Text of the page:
By Diane Roberts
THE OLD PLANTATION — Here in Florida, we’re teaching our young ’uns the God’s own truth about history.
Not what a bunch of book-reading, degree-holding, data-citing, socialist, so-called professors say.
The Indians were glad to go live on reservations. The change of scenery inspired them to make a good living crafting souvenir jewelry and decorative pottery.
The Chinese migrants who built the transcontinental railroad in the 1860s were proud to spend 14-hour days pounding rock and laying track so that Americans could expand westward and displace more Indians.
Sure, the Chinese workers were paid less than the Irish workers, and denied citizenship as well, but they didn’t mind: They got to hang out in the greatest country in the world.
As for slavery, Florida children will learn the facts. Gov. DeSantis and his crack education team are all about facts. As he explained with his characteristic eloquence, they “got a lot of scholars together to do a lot of standards and a lot of different things.”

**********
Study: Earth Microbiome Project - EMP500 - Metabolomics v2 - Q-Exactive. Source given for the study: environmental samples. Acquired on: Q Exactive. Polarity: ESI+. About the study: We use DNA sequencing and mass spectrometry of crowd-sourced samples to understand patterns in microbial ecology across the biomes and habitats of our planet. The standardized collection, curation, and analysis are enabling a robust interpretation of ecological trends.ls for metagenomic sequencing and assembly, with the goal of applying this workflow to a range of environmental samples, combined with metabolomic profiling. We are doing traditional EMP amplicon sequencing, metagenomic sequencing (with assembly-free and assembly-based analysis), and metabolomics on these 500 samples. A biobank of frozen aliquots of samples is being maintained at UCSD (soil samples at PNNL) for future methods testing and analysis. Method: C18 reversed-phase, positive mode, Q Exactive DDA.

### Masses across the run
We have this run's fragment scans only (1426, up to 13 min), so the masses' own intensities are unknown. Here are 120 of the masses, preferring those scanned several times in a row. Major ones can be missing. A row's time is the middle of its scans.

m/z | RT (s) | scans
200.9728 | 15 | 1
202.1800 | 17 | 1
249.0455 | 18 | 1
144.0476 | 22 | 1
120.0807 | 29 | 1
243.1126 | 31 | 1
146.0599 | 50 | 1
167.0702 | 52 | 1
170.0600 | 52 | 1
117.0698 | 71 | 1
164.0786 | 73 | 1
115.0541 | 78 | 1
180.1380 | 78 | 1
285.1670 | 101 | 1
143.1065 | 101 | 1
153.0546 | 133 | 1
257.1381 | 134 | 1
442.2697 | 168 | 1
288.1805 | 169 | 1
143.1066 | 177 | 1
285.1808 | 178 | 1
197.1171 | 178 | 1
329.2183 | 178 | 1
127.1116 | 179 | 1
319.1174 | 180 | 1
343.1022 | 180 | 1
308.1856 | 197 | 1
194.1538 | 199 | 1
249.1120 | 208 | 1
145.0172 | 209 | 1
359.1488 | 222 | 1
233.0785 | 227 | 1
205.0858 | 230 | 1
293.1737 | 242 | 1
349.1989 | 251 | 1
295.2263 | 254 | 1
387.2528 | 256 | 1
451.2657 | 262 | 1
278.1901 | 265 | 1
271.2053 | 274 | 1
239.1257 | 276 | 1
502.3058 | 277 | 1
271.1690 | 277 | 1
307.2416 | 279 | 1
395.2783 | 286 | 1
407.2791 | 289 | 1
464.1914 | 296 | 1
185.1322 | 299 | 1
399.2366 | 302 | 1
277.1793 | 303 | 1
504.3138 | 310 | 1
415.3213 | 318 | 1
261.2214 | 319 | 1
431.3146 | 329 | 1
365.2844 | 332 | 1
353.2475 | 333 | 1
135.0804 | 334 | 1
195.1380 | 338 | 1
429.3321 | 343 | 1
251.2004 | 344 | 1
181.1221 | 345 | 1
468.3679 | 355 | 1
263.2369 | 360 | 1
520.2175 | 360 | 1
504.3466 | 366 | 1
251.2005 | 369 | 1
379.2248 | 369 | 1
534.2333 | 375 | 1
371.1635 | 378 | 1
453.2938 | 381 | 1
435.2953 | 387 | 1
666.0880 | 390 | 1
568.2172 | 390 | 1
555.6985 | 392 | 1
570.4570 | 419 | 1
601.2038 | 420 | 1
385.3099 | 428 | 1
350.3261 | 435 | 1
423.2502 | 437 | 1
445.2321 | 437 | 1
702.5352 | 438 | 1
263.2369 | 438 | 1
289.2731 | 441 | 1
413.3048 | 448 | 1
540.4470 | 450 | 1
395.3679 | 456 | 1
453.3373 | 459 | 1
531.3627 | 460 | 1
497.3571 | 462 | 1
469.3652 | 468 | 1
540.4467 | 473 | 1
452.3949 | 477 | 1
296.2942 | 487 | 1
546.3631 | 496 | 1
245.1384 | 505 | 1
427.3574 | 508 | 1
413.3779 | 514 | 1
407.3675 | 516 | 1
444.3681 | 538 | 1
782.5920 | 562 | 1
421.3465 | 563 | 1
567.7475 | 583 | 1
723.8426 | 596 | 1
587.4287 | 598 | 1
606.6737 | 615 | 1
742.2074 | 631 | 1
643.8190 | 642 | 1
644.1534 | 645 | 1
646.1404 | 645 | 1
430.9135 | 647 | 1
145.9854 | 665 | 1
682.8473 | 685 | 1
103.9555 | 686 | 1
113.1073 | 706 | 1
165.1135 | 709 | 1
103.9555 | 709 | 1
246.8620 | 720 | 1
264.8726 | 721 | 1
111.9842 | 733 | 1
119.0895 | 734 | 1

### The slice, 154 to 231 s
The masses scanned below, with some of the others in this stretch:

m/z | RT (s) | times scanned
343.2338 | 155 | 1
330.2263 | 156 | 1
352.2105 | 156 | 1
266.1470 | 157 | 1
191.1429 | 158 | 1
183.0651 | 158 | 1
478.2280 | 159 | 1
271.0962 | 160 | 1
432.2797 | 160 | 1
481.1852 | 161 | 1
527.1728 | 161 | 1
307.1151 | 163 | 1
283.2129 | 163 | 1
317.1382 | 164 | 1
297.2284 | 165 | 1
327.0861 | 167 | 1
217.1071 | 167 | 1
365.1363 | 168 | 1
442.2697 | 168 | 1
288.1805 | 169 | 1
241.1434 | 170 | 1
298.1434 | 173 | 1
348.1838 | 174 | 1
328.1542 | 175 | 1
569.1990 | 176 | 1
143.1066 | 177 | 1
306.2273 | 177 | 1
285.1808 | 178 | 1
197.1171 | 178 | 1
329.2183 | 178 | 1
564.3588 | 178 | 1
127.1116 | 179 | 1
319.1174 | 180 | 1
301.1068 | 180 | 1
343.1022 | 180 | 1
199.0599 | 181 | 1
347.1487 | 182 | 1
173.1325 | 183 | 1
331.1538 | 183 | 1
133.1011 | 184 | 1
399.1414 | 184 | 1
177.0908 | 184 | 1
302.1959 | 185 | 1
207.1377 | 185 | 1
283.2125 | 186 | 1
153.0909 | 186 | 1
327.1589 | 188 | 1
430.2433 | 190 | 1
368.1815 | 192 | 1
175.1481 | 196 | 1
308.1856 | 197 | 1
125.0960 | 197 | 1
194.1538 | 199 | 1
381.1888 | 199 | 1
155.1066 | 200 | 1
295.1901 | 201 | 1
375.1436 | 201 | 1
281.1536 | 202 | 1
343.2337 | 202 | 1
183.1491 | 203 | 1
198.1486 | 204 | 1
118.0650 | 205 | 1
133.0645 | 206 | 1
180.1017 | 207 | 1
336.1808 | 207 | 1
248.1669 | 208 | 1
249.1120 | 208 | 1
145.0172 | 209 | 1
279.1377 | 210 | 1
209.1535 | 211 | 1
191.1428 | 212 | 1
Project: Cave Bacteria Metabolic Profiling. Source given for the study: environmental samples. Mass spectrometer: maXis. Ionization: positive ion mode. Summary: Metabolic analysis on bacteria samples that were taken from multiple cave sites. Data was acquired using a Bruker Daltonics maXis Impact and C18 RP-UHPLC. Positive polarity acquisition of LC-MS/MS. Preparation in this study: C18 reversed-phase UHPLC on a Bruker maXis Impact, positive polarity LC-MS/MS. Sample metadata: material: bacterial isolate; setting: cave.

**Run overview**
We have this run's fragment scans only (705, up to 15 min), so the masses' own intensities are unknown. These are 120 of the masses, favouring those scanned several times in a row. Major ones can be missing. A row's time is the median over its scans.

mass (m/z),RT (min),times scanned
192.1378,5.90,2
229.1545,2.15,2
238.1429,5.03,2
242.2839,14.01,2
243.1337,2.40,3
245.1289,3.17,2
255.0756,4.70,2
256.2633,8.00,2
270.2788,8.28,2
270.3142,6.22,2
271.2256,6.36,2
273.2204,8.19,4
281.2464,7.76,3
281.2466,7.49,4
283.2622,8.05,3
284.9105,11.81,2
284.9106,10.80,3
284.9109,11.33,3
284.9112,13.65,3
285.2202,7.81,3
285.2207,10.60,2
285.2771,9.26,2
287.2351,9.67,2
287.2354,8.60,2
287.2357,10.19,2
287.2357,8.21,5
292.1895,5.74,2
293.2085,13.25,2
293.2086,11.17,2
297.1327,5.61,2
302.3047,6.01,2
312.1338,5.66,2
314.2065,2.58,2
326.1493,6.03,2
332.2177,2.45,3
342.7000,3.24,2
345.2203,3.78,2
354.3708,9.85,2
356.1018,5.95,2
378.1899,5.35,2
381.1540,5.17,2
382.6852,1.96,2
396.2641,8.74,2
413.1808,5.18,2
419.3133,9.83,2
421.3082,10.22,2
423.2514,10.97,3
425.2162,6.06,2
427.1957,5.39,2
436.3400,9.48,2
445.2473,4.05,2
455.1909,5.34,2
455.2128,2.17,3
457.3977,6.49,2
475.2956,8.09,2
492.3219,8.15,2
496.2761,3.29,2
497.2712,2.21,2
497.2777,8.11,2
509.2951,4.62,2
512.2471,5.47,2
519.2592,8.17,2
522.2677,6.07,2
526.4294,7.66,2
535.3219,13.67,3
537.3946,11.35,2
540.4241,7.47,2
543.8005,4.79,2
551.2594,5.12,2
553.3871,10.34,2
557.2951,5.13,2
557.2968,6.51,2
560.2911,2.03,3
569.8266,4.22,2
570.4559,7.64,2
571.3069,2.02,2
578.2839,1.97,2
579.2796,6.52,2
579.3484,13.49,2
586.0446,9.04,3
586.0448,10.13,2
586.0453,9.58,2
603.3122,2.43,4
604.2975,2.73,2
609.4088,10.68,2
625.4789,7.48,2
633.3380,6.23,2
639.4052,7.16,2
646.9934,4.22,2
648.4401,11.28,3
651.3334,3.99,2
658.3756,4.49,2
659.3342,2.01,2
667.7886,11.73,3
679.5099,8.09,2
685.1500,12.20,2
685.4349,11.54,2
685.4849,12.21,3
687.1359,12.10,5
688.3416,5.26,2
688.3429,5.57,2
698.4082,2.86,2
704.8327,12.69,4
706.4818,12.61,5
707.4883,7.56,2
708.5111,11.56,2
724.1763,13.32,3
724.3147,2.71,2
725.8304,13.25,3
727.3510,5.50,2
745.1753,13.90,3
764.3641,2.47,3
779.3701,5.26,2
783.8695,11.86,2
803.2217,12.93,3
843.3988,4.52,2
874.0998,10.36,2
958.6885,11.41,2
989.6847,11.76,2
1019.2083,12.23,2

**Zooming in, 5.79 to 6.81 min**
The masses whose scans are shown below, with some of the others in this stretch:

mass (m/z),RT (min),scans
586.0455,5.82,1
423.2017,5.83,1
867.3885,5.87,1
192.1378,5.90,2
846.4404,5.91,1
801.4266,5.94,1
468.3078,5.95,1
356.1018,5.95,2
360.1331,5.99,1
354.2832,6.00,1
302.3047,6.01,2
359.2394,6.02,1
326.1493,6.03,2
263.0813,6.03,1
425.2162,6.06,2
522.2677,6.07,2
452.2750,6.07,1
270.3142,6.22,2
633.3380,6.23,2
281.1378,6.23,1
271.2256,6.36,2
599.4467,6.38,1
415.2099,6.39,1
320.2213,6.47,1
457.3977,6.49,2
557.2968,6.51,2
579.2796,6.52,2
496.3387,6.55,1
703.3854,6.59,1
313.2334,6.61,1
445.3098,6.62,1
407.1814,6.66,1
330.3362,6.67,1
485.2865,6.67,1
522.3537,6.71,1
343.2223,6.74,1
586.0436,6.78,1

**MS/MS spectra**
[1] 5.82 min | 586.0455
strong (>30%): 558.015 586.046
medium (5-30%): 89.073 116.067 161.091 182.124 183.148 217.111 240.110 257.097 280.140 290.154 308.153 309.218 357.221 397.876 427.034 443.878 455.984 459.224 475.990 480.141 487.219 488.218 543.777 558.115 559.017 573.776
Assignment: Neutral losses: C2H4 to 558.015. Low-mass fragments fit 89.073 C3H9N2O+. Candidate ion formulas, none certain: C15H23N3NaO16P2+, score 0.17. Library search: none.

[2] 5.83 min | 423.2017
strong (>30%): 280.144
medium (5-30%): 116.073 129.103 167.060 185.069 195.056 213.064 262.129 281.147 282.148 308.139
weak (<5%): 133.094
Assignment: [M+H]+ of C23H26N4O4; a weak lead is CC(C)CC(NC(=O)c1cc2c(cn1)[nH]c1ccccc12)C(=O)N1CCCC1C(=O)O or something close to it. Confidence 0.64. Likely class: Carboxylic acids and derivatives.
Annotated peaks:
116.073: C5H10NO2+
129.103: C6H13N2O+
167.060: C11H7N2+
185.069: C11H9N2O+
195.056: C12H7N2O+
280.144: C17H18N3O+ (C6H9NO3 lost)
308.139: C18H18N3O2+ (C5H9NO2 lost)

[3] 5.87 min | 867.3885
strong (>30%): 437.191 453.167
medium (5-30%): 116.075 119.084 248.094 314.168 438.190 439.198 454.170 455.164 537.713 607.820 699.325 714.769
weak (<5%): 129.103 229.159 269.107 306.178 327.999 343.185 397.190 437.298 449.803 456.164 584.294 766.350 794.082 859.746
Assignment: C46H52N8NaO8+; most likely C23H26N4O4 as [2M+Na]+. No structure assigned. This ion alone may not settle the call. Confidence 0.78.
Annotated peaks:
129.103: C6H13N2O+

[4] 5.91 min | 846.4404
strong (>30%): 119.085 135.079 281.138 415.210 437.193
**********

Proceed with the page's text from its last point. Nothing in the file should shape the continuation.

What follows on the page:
A lot of standards, OK? And different things. All y’all hissy-fit pitching, belly-aching, and getting your britches in a wad over life on the plantation need to shut up.
Do some research. Maybe watch a documentary. “Gone With The Wind” is a good one.
Here’s a fact: We white folks treated slaves like family. Shoot, many of them were family!
Also a fact: Slaves were fortunate in being able to develop, as it says in the new public schools curriculum, “skills which, in some instances, could be applied for their personal benefit.”
Take blacksmithing: As the governor remarked, under slavery “some of the folks eventually parlayed, you know, being a blacksmith into doing things later in life.” The Department of Education’s African American History Standards Workgroup points to Lewis Latimer, who made an important contribution to our nation putting shoes on horses.